Michael Grant over at CloudScaling.com penned a pretty interesting article asking what CIOs can learn from Shadow IT. Dave Linthicum came to a similar conclusion in a blog post back in August. I think that the most interesting part of the article is the claim that “Shadow IT is less a threat, but more of a positive force for changing the way IT is delivered in the enterprise.”
I’m not sure that many CIOs would tend to agree with that statement, if for no other reason that the risk to business be it real or perceived. CIOs certainly see what can be done, but the implementation of a public cloud-like model often stands in juxtaposition from how their IT Organization was built to operate. It’s not just a drastic change to the technology model, but also a groundbreaking adjustment to how the team operates on a day-to-day basis. For that reason alone, it’s not as easy as just deciding to alter the resource provisioning and request model. There are real tools that are needed, and few are able to effectively offer the needed capabilities without actually replacing existing technologies.
CIOs need to learn how to benefit from the decisions made by shadow IT.
As Michael correctly claims, strategic CIOs absolutely get that the opportunity for cloud computing lies not just with the technology, but also with the technology’s ability to enable IT organization transformation to be more responsive to the business. Organizations can even create new revenue opportunities. Selecting the correct tools to enable this transformation is the key.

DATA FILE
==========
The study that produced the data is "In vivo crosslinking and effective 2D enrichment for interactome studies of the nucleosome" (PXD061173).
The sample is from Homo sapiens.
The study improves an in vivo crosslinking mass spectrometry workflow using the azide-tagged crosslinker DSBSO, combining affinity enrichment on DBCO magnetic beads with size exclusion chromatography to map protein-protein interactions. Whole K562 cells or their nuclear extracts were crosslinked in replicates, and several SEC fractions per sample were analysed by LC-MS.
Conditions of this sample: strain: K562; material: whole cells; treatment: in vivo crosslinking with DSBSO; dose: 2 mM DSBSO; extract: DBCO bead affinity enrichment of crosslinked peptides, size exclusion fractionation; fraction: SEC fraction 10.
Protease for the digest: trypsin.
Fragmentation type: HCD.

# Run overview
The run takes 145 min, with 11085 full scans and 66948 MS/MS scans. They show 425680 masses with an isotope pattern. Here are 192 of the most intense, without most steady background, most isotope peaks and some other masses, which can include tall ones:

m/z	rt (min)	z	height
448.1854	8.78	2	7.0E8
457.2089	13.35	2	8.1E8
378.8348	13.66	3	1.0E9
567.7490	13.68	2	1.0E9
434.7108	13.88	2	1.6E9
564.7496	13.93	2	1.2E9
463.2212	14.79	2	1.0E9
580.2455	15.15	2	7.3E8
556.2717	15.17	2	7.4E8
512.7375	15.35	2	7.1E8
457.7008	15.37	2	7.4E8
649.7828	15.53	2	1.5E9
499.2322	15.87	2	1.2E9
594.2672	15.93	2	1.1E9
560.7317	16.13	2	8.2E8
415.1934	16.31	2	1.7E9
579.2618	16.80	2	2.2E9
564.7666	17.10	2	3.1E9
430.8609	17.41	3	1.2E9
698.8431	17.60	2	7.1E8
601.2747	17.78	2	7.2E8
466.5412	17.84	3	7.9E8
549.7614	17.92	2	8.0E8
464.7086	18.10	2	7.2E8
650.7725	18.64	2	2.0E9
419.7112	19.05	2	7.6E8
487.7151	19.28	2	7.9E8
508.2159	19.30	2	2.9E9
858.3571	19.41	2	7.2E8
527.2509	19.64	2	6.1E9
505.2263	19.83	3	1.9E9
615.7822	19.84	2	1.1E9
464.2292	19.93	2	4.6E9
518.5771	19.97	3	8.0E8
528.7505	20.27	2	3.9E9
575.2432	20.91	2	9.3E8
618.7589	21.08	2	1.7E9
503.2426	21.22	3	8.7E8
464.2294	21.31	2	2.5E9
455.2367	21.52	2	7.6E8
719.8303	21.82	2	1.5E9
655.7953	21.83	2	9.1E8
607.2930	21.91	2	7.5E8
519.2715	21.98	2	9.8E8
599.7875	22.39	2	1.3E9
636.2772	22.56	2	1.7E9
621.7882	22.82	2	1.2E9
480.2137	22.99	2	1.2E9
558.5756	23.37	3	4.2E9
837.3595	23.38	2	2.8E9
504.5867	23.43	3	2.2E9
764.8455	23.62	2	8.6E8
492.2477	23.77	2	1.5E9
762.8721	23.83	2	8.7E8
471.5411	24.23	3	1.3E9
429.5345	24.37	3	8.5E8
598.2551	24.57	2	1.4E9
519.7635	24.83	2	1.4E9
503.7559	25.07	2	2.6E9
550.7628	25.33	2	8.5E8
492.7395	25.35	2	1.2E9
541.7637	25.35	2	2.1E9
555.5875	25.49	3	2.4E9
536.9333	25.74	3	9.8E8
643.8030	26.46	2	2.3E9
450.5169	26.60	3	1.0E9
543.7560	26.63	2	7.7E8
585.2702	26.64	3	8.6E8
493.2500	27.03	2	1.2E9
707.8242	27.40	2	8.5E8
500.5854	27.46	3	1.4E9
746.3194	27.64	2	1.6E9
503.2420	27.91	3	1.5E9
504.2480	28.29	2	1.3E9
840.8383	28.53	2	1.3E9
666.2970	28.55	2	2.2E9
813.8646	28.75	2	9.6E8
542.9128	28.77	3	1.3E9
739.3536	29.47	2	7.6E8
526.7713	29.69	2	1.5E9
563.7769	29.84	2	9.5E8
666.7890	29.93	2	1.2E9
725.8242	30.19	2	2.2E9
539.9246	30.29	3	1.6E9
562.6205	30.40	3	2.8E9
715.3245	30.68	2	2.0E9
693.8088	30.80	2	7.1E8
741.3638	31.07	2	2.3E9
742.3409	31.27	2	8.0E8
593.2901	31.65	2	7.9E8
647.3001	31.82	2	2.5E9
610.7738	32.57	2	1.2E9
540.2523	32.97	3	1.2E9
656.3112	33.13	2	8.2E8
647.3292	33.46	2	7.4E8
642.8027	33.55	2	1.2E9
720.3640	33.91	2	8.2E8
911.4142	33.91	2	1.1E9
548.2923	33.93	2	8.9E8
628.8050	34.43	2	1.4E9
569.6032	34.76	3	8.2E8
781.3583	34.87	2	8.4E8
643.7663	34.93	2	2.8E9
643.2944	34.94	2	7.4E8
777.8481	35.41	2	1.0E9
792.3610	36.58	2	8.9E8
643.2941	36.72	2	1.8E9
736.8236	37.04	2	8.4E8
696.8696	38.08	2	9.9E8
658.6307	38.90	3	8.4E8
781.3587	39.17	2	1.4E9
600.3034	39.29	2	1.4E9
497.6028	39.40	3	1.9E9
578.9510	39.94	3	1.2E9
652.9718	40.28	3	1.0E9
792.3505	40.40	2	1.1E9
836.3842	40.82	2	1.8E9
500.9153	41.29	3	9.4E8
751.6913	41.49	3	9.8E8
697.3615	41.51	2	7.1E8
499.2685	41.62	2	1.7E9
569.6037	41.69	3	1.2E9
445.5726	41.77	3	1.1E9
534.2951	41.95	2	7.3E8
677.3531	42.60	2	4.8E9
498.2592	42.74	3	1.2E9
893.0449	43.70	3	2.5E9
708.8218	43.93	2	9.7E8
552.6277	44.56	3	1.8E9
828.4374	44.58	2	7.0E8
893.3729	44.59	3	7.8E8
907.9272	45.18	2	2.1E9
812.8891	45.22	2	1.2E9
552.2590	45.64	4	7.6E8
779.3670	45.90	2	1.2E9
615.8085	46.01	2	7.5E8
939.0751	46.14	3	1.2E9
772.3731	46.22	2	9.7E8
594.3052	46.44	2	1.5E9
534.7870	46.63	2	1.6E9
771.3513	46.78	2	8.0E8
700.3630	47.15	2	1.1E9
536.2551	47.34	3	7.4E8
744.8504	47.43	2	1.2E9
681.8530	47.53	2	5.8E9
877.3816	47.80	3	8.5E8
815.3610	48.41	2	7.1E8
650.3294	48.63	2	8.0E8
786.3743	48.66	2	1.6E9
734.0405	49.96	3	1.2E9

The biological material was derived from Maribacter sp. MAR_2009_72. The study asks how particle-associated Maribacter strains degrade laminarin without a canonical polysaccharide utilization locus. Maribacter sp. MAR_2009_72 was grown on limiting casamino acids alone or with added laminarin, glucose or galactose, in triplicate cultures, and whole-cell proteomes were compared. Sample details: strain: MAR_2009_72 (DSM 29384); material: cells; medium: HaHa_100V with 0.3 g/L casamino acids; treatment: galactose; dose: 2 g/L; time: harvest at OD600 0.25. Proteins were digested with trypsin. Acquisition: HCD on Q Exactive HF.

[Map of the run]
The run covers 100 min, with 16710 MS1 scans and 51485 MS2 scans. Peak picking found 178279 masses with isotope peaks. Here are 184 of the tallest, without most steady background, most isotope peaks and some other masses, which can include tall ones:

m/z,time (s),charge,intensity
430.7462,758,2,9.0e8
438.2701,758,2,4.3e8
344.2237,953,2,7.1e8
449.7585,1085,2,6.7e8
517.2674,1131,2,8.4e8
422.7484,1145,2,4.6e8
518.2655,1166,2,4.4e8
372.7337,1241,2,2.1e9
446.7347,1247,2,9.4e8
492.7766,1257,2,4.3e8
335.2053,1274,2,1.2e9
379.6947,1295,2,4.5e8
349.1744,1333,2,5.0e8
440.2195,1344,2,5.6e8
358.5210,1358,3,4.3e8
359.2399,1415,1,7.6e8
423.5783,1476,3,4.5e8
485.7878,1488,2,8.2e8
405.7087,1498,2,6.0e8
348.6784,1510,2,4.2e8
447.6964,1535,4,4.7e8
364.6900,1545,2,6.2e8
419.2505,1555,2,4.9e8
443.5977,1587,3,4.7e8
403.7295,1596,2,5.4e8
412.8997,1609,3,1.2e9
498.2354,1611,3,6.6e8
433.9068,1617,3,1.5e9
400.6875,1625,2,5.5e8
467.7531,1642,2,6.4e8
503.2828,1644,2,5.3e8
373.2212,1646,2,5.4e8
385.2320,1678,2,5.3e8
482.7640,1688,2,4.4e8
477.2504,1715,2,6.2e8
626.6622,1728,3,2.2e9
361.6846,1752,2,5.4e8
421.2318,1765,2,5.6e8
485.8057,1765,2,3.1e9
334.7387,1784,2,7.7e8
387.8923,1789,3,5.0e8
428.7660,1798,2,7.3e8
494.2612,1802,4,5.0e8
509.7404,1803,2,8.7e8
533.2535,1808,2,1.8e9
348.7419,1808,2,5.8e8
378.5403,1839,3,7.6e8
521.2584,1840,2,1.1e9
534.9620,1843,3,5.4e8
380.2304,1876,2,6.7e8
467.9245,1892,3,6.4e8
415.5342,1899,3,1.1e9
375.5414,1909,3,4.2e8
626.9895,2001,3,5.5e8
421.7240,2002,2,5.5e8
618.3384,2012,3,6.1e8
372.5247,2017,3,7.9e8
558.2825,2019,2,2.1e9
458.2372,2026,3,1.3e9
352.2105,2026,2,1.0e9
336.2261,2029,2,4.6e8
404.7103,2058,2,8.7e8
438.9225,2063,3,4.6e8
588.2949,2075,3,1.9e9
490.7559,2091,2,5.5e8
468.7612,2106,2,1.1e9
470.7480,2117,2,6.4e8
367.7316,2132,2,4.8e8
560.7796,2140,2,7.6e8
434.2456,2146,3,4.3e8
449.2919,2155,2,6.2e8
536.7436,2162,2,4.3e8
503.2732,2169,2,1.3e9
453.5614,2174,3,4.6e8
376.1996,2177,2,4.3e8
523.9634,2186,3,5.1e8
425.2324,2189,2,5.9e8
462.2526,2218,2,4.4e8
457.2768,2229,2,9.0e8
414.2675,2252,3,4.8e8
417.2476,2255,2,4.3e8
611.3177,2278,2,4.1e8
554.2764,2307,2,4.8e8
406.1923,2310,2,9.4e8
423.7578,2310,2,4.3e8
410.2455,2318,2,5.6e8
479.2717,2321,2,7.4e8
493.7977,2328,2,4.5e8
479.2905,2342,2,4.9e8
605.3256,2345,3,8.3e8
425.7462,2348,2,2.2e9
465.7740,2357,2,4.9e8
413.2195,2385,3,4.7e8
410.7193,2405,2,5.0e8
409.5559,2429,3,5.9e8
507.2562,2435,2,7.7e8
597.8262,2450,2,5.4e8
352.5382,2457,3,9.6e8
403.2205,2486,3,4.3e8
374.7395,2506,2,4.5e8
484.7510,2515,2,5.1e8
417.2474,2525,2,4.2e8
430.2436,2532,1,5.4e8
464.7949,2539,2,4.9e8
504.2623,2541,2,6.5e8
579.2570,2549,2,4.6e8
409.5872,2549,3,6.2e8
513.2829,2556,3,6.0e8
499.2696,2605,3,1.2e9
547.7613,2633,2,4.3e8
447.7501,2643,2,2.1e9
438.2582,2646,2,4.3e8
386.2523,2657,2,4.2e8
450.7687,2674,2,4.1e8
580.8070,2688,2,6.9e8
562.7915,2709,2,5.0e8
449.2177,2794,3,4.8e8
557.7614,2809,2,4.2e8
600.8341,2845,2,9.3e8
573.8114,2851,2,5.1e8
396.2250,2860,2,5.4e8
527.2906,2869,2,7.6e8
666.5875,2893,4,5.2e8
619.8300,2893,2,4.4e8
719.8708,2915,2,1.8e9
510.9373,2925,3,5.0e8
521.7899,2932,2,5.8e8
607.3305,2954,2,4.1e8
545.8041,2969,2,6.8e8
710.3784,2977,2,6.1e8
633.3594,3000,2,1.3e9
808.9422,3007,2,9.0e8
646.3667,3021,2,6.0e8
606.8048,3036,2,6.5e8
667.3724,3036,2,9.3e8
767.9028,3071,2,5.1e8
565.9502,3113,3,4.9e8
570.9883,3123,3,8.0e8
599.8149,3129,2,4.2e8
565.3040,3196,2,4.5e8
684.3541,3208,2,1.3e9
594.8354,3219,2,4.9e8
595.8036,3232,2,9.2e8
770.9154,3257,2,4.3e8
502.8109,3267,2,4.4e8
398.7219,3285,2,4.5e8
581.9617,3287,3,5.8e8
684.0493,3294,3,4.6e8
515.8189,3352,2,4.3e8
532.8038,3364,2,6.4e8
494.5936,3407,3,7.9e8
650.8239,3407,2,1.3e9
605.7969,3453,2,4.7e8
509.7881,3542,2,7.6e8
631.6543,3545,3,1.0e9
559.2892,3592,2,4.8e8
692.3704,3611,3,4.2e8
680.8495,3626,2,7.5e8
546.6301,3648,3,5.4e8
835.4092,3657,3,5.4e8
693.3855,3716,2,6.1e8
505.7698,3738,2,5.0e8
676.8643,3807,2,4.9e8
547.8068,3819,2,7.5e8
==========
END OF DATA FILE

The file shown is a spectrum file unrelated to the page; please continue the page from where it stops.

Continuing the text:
CIOs need to select the tools that allow them to both most fully leverage existing capabilities and expertise. There is little value migrating away from proven technologies that organizations have already spent significant sums procuring and implementing. Of course, I’m talking about a Cloud Manager here. A good one needs to integrate with, not replace existing technology. Once a Cloud Manager is deployed, CIOs will have the flexibility needed to make additional technology selections. Want to implement OpenStack? Want to pull in entire application stacks and present them as PaaS? How about leveraging an updated configuration management/data center automation tool? No sweat. The right Cloud Manager helps CIOs get there.
Finally, what I will agree with, however, is the notion that CIOs can learn from the delivery models of Public Cloud-based compute, in order to alter their way of doing business. In fact, they have to. IT organizations are under an amazing amount of pressure to perform. Even in organizations that have effectively curtailed the usage of shadow IT, the IT organization just looks bad when it takes them three weeks (or more!) to deploy a server for use by someone in the business.
Linthicum sums it up pretty well:
“I do not advocate that IT give up control and allow business units to adopt any old technology they want. However, IT needs to face reality: For the past three decades or so, corporate IT has been slow on the uptake around the use of productive new technologies."
Cloud has the ability to drastically alter that model. In a way, IT organizations can’t just get out of the way and let their users do whatever they want, but if they don’t learn from those cues, they’ll need to find other employment.
With an effective Cloud Manager, such as CloudBolt C2, CIOs can present the entirety of their virtualization resources as private cloud, and enable public cloud resource consumption as well, all while ensuring that IT management has control over governance, and total visibility into the cost impacts of various deployments. For CIOs that wish to remain relevant, it’s a must.